The final remaining member of the Hvidsten Group, Denmark’s most famous WWII resistance outfit, has passed away aged 97 in Jutland.
Svend Egon Andersen worked in Randers in his early life before joining up with the Hvidsten Group to resist the German occupation during WWII after witnessing the arrest of 300 Danish communists.
The story of the Hvidsten Group was adapted to film in 2012 in the popular ‘Hvidsten Gruppen’. With its centre of operations based in the village pub Hvidsten Kro, the group was the first Danish resistance group to receive weapons, munitions and explosives dropped by British aircraft.
But the Gestapo discovered the group on 11 March 1944 and 14 members were arrested, eight of whom were executed.
Andersen was not among those picked up as he had been warned and he succeeded in fleeing to Sweden, where he joined the ‘Den Danske Brigade’ – a military unit established in Sweden during WWII that consisted of Danish resistance fighters and military personnel who had come to Sweden as refugees.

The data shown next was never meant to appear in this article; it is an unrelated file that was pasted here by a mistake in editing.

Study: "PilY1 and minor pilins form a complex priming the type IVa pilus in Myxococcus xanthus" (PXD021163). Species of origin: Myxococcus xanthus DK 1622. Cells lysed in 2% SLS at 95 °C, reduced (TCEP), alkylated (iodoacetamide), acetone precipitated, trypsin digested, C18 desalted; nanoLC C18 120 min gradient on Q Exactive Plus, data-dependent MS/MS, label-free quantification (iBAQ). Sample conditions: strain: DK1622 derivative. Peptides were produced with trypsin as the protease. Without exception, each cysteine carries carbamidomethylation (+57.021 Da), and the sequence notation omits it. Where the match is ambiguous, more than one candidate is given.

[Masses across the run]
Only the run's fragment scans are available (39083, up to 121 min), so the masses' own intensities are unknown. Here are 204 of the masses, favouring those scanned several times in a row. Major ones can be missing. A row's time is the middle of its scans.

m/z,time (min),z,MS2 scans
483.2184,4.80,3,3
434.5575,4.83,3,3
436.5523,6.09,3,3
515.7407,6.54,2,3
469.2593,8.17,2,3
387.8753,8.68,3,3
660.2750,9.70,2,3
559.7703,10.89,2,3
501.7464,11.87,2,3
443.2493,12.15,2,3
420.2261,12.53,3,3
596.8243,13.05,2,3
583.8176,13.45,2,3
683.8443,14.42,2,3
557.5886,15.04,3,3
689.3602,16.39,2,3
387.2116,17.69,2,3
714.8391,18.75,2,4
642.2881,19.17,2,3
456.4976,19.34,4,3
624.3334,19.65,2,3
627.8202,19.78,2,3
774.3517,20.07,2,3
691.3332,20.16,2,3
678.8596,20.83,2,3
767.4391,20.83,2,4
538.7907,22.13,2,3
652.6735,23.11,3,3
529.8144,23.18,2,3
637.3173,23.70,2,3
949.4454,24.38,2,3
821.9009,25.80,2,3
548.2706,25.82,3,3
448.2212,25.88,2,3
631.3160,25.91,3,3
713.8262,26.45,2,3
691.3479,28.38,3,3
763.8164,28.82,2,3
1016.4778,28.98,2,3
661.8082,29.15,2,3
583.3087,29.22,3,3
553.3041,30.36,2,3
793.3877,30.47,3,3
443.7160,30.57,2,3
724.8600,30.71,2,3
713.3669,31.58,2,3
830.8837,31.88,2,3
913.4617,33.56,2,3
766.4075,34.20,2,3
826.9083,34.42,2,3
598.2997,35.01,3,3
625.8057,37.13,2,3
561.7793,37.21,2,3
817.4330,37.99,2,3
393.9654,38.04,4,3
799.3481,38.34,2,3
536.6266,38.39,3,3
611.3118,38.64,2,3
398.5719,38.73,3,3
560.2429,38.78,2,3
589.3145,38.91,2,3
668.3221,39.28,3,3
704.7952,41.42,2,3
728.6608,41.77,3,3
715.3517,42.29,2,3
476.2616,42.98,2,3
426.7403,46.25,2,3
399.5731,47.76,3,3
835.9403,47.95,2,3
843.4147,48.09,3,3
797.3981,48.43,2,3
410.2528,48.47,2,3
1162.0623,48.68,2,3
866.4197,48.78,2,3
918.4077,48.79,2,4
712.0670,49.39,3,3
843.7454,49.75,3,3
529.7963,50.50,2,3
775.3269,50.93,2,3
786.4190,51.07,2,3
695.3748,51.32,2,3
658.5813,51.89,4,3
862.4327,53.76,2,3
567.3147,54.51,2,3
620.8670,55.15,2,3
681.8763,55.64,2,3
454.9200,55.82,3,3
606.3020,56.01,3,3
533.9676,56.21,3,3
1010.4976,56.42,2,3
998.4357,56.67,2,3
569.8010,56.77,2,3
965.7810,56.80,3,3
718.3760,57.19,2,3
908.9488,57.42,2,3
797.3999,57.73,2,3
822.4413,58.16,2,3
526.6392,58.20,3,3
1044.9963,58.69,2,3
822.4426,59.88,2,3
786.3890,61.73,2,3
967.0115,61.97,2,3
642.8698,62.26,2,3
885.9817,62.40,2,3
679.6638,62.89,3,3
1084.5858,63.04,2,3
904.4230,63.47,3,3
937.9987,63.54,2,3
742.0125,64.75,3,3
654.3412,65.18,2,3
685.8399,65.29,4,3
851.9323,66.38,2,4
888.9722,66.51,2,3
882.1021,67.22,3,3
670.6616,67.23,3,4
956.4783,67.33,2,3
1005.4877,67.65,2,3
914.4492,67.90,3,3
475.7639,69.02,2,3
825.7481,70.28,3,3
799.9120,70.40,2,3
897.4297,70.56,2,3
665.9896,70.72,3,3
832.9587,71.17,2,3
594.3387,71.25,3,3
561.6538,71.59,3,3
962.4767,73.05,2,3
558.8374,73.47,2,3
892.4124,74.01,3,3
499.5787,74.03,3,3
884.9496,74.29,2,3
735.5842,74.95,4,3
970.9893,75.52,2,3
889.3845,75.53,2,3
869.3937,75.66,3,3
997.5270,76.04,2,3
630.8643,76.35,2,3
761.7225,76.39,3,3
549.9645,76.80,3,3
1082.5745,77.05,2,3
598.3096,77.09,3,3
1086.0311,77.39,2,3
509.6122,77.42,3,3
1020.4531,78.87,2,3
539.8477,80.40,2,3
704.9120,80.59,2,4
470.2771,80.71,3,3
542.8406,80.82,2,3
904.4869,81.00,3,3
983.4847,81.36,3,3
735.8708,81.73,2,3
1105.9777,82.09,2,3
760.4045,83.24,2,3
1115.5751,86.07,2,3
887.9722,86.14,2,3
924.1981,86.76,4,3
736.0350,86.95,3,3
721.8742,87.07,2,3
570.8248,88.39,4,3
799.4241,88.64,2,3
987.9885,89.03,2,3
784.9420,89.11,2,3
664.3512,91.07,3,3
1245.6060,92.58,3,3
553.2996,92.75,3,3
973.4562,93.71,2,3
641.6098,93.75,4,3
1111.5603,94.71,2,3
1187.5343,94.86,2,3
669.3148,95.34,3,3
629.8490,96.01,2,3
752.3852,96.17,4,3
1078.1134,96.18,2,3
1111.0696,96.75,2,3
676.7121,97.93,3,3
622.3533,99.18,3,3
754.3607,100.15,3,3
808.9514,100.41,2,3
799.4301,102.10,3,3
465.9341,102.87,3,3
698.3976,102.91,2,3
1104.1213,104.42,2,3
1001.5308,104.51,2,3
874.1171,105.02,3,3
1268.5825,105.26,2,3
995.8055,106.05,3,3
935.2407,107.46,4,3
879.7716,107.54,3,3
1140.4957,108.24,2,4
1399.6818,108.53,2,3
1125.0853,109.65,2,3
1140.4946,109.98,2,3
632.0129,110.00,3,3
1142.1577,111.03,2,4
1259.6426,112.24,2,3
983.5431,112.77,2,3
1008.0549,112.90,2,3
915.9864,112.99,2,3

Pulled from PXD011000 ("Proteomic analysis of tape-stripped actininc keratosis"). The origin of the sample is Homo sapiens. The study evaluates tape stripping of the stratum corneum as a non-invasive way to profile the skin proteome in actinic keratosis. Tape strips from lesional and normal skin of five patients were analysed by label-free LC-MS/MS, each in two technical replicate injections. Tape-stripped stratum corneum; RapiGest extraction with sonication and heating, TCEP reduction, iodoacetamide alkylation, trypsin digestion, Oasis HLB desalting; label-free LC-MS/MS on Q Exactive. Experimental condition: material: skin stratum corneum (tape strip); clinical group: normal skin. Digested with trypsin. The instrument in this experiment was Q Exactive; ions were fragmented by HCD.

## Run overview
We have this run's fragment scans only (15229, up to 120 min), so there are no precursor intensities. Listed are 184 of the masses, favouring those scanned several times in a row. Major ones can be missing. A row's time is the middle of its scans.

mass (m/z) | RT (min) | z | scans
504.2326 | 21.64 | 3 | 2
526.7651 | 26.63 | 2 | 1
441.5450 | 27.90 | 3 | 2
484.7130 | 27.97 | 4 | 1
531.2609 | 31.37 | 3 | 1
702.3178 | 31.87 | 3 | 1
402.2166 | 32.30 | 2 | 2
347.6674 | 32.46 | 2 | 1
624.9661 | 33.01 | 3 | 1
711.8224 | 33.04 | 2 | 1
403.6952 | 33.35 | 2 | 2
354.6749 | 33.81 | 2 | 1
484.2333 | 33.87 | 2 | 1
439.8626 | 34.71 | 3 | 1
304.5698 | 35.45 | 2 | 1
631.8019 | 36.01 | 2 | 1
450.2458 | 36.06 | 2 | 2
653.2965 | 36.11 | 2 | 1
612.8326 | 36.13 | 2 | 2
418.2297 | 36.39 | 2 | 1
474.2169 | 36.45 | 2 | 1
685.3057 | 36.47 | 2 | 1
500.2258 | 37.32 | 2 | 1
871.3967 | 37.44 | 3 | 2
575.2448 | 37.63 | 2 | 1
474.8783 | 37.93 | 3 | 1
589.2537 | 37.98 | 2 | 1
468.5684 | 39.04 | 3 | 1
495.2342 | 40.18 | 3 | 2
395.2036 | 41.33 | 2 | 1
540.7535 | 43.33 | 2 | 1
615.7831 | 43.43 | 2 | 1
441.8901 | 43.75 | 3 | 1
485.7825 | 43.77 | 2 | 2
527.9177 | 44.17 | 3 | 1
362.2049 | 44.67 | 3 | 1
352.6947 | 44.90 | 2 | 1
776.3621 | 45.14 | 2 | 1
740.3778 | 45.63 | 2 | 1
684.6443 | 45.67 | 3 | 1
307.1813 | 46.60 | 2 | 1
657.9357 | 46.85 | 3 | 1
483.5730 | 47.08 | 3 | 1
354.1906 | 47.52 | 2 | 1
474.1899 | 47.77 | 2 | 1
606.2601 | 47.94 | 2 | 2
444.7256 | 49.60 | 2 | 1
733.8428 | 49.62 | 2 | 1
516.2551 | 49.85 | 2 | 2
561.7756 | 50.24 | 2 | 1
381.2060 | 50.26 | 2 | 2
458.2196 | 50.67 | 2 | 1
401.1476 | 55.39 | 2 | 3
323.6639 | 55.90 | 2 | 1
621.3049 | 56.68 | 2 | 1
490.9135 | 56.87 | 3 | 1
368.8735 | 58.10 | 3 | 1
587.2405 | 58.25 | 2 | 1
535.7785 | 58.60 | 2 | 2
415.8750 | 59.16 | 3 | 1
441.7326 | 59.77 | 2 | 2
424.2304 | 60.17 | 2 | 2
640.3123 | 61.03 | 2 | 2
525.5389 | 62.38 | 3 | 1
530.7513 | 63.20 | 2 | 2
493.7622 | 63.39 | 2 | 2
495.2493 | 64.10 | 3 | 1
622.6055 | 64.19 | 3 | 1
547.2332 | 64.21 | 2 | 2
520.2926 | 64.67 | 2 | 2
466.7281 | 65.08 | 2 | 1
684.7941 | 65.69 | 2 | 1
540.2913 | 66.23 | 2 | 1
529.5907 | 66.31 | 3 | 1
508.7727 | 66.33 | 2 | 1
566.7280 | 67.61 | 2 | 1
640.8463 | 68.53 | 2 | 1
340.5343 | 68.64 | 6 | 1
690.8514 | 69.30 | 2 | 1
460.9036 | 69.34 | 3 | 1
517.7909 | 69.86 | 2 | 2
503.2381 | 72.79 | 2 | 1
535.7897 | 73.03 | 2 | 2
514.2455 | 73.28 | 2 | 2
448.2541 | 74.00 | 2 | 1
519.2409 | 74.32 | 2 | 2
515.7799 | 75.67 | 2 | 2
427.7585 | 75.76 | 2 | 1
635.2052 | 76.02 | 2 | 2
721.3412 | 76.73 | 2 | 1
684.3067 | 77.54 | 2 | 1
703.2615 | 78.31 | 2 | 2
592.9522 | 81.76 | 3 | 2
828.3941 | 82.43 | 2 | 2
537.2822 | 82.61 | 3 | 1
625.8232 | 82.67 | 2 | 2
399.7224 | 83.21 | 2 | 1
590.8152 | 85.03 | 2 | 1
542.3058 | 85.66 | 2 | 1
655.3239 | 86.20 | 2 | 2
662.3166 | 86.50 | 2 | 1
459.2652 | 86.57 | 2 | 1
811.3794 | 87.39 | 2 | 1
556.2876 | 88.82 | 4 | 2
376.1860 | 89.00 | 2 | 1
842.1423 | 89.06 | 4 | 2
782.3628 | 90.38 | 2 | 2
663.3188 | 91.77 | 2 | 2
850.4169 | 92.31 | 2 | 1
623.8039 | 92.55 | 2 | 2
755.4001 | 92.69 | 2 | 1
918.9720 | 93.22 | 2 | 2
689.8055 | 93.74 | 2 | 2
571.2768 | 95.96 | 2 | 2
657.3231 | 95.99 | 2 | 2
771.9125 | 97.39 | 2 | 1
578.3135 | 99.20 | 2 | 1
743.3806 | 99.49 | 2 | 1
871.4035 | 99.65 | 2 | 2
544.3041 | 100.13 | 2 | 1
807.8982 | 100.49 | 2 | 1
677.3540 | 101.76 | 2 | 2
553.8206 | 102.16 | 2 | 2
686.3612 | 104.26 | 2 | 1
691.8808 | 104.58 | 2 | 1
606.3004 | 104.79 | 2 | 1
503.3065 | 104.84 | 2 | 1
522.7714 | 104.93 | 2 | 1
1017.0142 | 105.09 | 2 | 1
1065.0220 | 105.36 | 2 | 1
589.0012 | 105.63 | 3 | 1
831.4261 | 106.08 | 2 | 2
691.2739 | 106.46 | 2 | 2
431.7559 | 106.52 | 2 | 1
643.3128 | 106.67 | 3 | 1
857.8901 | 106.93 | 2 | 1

When he heard about his executed resistance pals, he was so pained that he strongly considered returning to Denmark to continue the fight. Read more about the Hvidsten Group here.
Andersen will be laid to rest at Knebel Kirke on August 18.